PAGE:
Texas Dem runoff pits progressive Cisneros vs establishment-backed Cuellar
Progressives have rallied around the campaign of Jessica Cisneros for Congress in Texas. AP Photo/Eric Gay

SAN ANTONIO—Once again, this time in a Texas Democratic primary runoff, the party’s progressive wing has rallied around an insurgent candidate, pro-migrant, pro-worker lawyer Jessica Cisneros.

And, once again, the party “establishment,” in the form of its top three U.S. House leaders, is riding to the “rescue” of one of their most conservative members, Henry Cuellar.

And on May 24, just like May 17 in Oregon and Pennsylvania, the progressive has a good shot at victory, but there are a few late wild cards in the race.

The two differ sharply on key issues.

  • Cisneros supports the Protect The Right To Organize (PRO) Act and garnered the endorsement of the Texas AFL-CIO. When the House passed the PRO Act last March 9, Democrats voted for it, 220-1. Cuellar was the “1.”
  • Cisneros supports comprehensive immigration reform, saying she’s seen what the broken U.S. migration policy has done to families at the Texas-Mexico border. She’s gone to bat for those families. Cuellar supports former Republican Oval Office occupant Donald Trump’s “Title 42” policy which keeps potential migrants, even those seeking asylum, in Mexico until their cases can be heard here—a process than can take months or years.
  • She supports Medicare For All. He doesn’t, even though Texas, including their 28th District in South Texas, leads the nation in percentage of people who are uninsured.
  • She supports the Green New Deal, despite Big Oil’s domination of Lone Star State politics. She says its pollution harms South Texans. Cuellar is a top recipient of Big Oil money, says one of her key supporters, Sen. Bernie Sanders, Ind-Vt.

And now, late in the race, with a draft U.S. Supreme Court opinion showing the justices ready to revoke the constitutional right to abortion, Cisneros supports writing that right into law. The future of abortion rights was a key theme of her final round of broadcast campaign ads.

Cuellar, adopting 46-year-old Republican language, backs abortion only in cases of rape, incest or to save the life of the mother. And he was the only Democrat to vote against the Women’s Health Protection Act, the Democratic-backed legislation to write the right to abortion into federal law.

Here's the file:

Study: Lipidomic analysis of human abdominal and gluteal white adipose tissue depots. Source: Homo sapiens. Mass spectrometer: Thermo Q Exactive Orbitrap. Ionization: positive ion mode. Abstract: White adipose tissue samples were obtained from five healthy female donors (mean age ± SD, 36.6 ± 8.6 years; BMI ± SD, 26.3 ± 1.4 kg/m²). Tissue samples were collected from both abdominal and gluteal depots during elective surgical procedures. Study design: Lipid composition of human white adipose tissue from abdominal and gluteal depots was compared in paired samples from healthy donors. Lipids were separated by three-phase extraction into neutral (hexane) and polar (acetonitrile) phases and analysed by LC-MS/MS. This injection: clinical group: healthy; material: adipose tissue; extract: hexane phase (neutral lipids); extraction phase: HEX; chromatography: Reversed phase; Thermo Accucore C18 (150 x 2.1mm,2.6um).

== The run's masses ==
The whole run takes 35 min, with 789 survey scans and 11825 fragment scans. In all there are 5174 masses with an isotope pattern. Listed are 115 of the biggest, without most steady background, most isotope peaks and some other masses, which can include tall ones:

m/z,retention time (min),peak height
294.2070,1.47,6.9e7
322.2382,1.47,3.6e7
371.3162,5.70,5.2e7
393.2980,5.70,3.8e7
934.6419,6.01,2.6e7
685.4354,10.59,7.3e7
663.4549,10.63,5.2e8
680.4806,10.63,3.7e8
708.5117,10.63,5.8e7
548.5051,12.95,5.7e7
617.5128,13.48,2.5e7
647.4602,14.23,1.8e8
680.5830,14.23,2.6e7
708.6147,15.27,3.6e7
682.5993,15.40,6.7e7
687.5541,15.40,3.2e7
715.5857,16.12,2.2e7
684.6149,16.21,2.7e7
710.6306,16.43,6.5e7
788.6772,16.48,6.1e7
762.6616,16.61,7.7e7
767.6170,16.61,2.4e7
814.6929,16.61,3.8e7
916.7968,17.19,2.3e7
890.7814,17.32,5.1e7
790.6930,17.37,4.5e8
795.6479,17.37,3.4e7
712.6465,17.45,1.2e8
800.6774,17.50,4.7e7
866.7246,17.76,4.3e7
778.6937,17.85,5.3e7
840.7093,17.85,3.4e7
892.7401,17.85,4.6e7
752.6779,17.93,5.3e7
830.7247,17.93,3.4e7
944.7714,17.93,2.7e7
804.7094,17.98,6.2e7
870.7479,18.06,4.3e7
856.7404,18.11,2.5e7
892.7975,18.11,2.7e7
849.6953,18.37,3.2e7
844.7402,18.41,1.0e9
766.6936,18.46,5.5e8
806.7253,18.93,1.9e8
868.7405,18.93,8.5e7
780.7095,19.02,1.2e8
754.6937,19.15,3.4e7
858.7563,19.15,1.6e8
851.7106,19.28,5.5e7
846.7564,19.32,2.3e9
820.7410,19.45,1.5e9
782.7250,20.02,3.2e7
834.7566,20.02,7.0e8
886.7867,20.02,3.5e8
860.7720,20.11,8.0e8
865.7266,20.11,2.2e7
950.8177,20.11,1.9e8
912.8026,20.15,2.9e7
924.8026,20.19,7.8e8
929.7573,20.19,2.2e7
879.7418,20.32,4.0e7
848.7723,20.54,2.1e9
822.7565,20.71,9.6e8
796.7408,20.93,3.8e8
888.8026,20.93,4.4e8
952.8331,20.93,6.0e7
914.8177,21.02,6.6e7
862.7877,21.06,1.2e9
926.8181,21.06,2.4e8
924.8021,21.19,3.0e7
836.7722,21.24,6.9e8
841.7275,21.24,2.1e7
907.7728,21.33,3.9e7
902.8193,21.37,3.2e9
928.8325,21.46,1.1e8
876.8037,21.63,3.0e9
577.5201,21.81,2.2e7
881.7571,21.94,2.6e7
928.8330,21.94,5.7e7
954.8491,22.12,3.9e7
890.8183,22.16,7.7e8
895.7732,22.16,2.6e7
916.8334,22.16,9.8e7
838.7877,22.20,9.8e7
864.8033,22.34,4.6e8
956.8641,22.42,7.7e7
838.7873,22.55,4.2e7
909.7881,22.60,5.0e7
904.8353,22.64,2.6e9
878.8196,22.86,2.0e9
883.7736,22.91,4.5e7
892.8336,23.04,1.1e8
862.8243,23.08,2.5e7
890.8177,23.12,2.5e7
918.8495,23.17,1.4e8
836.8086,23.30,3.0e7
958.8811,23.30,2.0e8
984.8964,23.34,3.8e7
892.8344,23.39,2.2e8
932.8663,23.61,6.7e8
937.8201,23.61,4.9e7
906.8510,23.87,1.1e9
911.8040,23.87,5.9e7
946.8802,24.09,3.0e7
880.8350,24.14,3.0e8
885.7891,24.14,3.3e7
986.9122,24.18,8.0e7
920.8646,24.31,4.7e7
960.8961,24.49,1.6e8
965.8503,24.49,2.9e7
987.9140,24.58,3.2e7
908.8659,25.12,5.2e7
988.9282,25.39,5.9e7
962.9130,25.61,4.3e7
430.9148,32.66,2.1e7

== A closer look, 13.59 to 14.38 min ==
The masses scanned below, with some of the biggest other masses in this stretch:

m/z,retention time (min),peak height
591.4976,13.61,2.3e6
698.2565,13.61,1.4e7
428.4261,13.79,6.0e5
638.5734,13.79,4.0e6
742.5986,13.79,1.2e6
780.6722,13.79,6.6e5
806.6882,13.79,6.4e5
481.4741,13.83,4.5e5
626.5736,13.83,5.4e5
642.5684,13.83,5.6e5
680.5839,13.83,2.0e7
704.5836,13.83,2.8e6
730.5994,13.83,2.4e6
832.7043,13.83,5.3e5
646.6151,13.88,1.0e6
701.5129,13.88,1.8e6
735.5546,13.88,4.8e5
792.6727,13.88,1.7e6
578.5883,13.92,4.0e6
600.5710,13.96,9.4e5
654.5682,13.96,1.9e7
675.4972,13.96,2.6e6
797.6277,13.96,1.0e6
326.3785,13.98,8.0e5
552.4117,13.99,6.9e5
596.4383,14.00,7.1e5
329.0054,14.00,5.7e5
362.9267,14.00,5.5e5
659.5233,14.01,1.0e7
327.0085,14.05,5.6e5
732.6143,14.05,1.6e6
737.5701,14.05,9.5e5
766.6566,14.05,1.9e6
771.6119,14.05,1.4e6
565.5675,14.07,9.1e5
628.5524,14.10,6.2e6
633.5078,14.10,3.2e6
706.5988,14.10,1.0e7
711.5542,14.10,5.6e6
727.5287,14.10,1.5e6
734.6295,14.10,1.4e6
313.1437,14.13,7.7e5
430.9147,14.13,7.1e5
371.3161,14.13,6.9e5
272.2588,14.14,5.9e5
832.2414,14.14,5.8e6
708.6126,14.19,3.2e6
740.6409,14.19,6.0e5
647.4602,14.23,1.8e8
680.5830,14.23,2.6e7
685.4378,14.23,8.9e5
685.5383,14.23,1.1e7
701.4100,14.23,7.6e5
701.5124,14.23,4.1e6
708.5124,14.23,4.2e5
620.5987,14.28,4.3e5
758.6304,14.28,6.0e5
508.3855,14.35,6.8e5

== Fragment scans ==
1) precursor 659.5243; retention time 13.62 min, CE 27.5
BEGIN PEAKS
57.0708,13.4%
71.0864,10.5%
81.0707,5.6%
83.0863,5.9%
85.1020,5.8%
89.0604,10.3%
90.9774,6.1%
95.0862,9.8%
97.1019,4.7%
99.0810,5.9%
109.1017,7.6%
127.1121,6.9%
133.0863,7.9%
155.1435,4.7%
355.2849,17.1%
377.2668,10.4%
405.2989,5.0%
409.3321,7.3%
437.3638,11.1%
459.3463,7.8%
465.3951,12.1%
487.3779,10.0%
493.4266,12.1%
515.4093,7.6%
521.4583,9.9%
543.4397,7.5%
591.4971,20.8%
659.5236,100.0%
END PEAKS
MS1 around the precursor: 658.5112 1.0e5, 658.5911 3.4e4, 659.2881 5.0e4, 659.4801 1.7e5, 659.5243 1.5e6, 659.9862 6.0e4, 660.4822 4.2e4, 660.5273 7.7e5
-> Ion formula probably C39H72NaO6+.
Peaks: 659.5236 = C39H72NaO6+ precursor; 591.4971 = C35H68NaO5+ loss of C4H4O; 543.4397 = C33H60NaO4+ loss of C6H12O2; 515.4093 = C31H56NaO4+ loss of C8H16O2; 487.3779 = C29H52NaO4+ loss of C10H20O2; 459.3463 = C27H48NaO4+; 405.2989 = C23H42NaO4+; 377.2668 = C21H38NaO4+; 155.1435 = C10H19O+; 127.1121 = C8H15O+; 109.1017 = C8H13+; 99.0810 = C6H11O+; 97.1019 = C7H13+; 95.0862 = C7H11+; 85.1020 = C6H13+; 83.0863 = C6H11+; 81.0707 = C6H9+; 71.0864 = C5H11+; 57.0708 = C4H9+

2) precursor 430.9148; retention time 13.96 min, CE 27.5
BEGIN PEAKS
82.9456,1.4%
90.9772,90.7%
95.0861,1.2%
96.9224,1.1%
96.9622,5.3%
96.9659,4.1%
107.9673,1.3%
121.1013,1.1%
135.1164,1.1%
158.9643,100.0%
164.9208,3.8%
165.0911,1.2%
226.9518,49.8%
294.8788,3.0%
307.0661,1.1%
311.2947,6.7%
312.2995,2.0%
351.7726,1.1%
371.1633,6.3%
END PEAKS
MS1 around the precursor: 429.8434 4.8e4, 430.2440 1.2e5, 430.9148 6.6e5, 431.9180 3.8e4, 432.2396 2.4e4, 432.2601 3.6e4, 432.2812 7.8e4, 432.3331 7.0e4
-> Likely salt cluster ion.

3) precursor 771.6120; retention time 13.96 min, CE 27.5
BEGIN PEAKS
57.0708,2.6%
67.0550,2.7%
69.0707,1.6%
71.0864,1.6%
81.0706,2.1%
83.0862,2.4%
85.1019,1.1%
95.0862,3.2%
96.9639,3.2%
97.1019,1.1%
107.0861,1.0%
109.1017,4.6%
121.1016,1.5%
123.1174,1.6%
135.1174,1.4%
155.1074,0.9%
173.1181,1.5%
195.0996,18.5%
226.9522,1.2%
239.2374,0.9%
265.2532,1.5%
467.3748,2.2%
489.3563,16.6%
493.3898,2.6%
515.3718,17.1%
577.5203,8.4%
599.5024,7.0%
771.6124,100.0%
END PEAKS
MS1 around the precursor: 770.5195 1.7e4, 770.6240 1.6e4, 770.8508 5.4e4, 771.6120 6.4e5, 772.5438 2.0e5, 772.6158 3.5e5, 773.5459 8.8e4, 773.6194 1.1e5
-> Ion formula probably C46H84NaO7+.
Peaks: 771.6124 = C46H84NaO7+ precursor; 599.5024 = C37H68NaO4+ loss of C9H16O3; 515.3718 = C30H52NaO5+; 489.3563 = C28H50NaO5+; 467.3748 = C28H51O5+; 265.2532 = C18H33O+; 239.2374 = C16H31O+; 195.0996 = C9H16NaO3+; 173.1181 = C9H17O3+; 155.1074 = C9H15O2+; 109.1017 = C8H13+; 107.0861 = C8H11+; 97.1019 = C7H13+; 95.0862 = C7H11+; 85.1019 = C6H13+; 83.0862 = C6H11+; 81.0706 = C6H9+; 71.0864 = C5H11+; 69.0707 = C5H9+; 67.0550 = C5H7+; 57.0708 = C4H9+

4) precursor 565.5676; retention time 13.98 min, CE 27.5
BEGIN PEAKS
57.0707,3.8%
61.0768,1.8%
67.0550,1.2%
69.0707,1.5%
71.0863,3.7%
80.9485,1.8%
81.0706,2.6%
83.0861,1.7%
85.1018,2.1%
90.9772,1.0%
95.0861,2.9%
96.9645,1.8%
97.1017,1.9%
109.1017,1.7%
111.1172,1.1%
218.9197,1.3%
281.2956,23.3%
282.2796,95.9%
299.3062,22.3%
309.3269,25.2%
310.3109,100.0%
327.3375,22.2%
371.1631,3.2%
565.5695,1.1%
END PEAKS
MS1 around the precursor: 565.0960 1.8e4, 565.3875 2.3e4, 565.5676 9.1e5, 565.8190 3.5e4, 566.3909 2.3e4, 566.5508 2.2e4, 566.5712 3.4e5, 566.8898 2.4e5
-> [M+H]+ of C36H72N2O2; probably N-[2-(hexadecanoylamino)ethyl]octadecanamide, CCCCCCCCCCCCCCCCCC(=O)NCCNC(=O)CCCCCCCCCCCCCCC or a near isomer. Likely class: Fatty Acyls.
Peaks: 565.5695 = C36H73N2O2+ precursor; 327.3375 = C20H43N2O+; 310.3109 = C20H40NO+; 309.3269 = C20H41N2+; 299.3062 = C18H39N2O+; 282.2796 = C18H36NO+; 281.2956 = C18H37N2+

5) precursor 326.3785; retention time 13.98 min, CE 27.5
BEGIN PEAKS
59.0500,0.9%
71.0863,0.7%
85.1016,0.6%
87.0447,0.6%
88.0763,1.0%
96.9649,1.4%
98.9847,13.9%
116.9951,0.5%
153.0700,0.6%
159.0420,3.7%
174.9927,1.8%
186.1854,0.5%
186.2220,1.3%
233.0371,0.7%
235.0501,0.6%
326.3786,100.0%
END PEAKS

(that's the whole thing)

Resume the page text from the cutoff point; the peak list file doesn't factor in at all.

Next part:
Cisneros and Cuellar also have a history in the district, which stretches from southern San Antonio down through Laredo and beyond.

Cisneros, then 26 and just a year or two after graduating law school,  narrowly lost a primary to Cuellar in 2020. This year, the margin between the two in the March 1 primary was less than 1,000 votes and neither won a majority.

This time, news reports from Texas show her grass-roots organization is more honed. Records show she’s actually outraised him: $4.5 million-$3.1 million. Each had more than $1 million in the bank before the race’s final weekend.

Both Cisneros and  Cuellar benefited from heavy hitters from the party’s two wings. In his case, it was—again—House Speaker Nancy Pelosi, Majority Leader Steny Hoyer, and Majority Whip James Clyburn. Pelosi and Hoyer had to rescue Cuellar in 2020.

In Cisneros’s case, it’s Sanders, Sens. Elizabeth Warren and Ed Markey, both D-Mass., and an appearance before the March 1 primary by Rep. Alexandria Ocasio-Cortez, D-N.Y. Congressional Progressive Caucus Chair Rep. Pramila Jayapal, D-Wash., also backs Cisneros.

“Her opponent, one of the very few anti-choice Democrats in Congress, is funded by over a million dollars in corporate contributions from Big Oil companies,” Sanders says.

“What we’re seeing is billionaires in this country who couldn’t care less about working families just pouring huge amounts of money into campaigns to make sure that we do not have members of Congress who are going to fight for economic and racial and social and environmental justice,” he added in a pro-Cisneros video before a May 20 rally for her in San Antonio.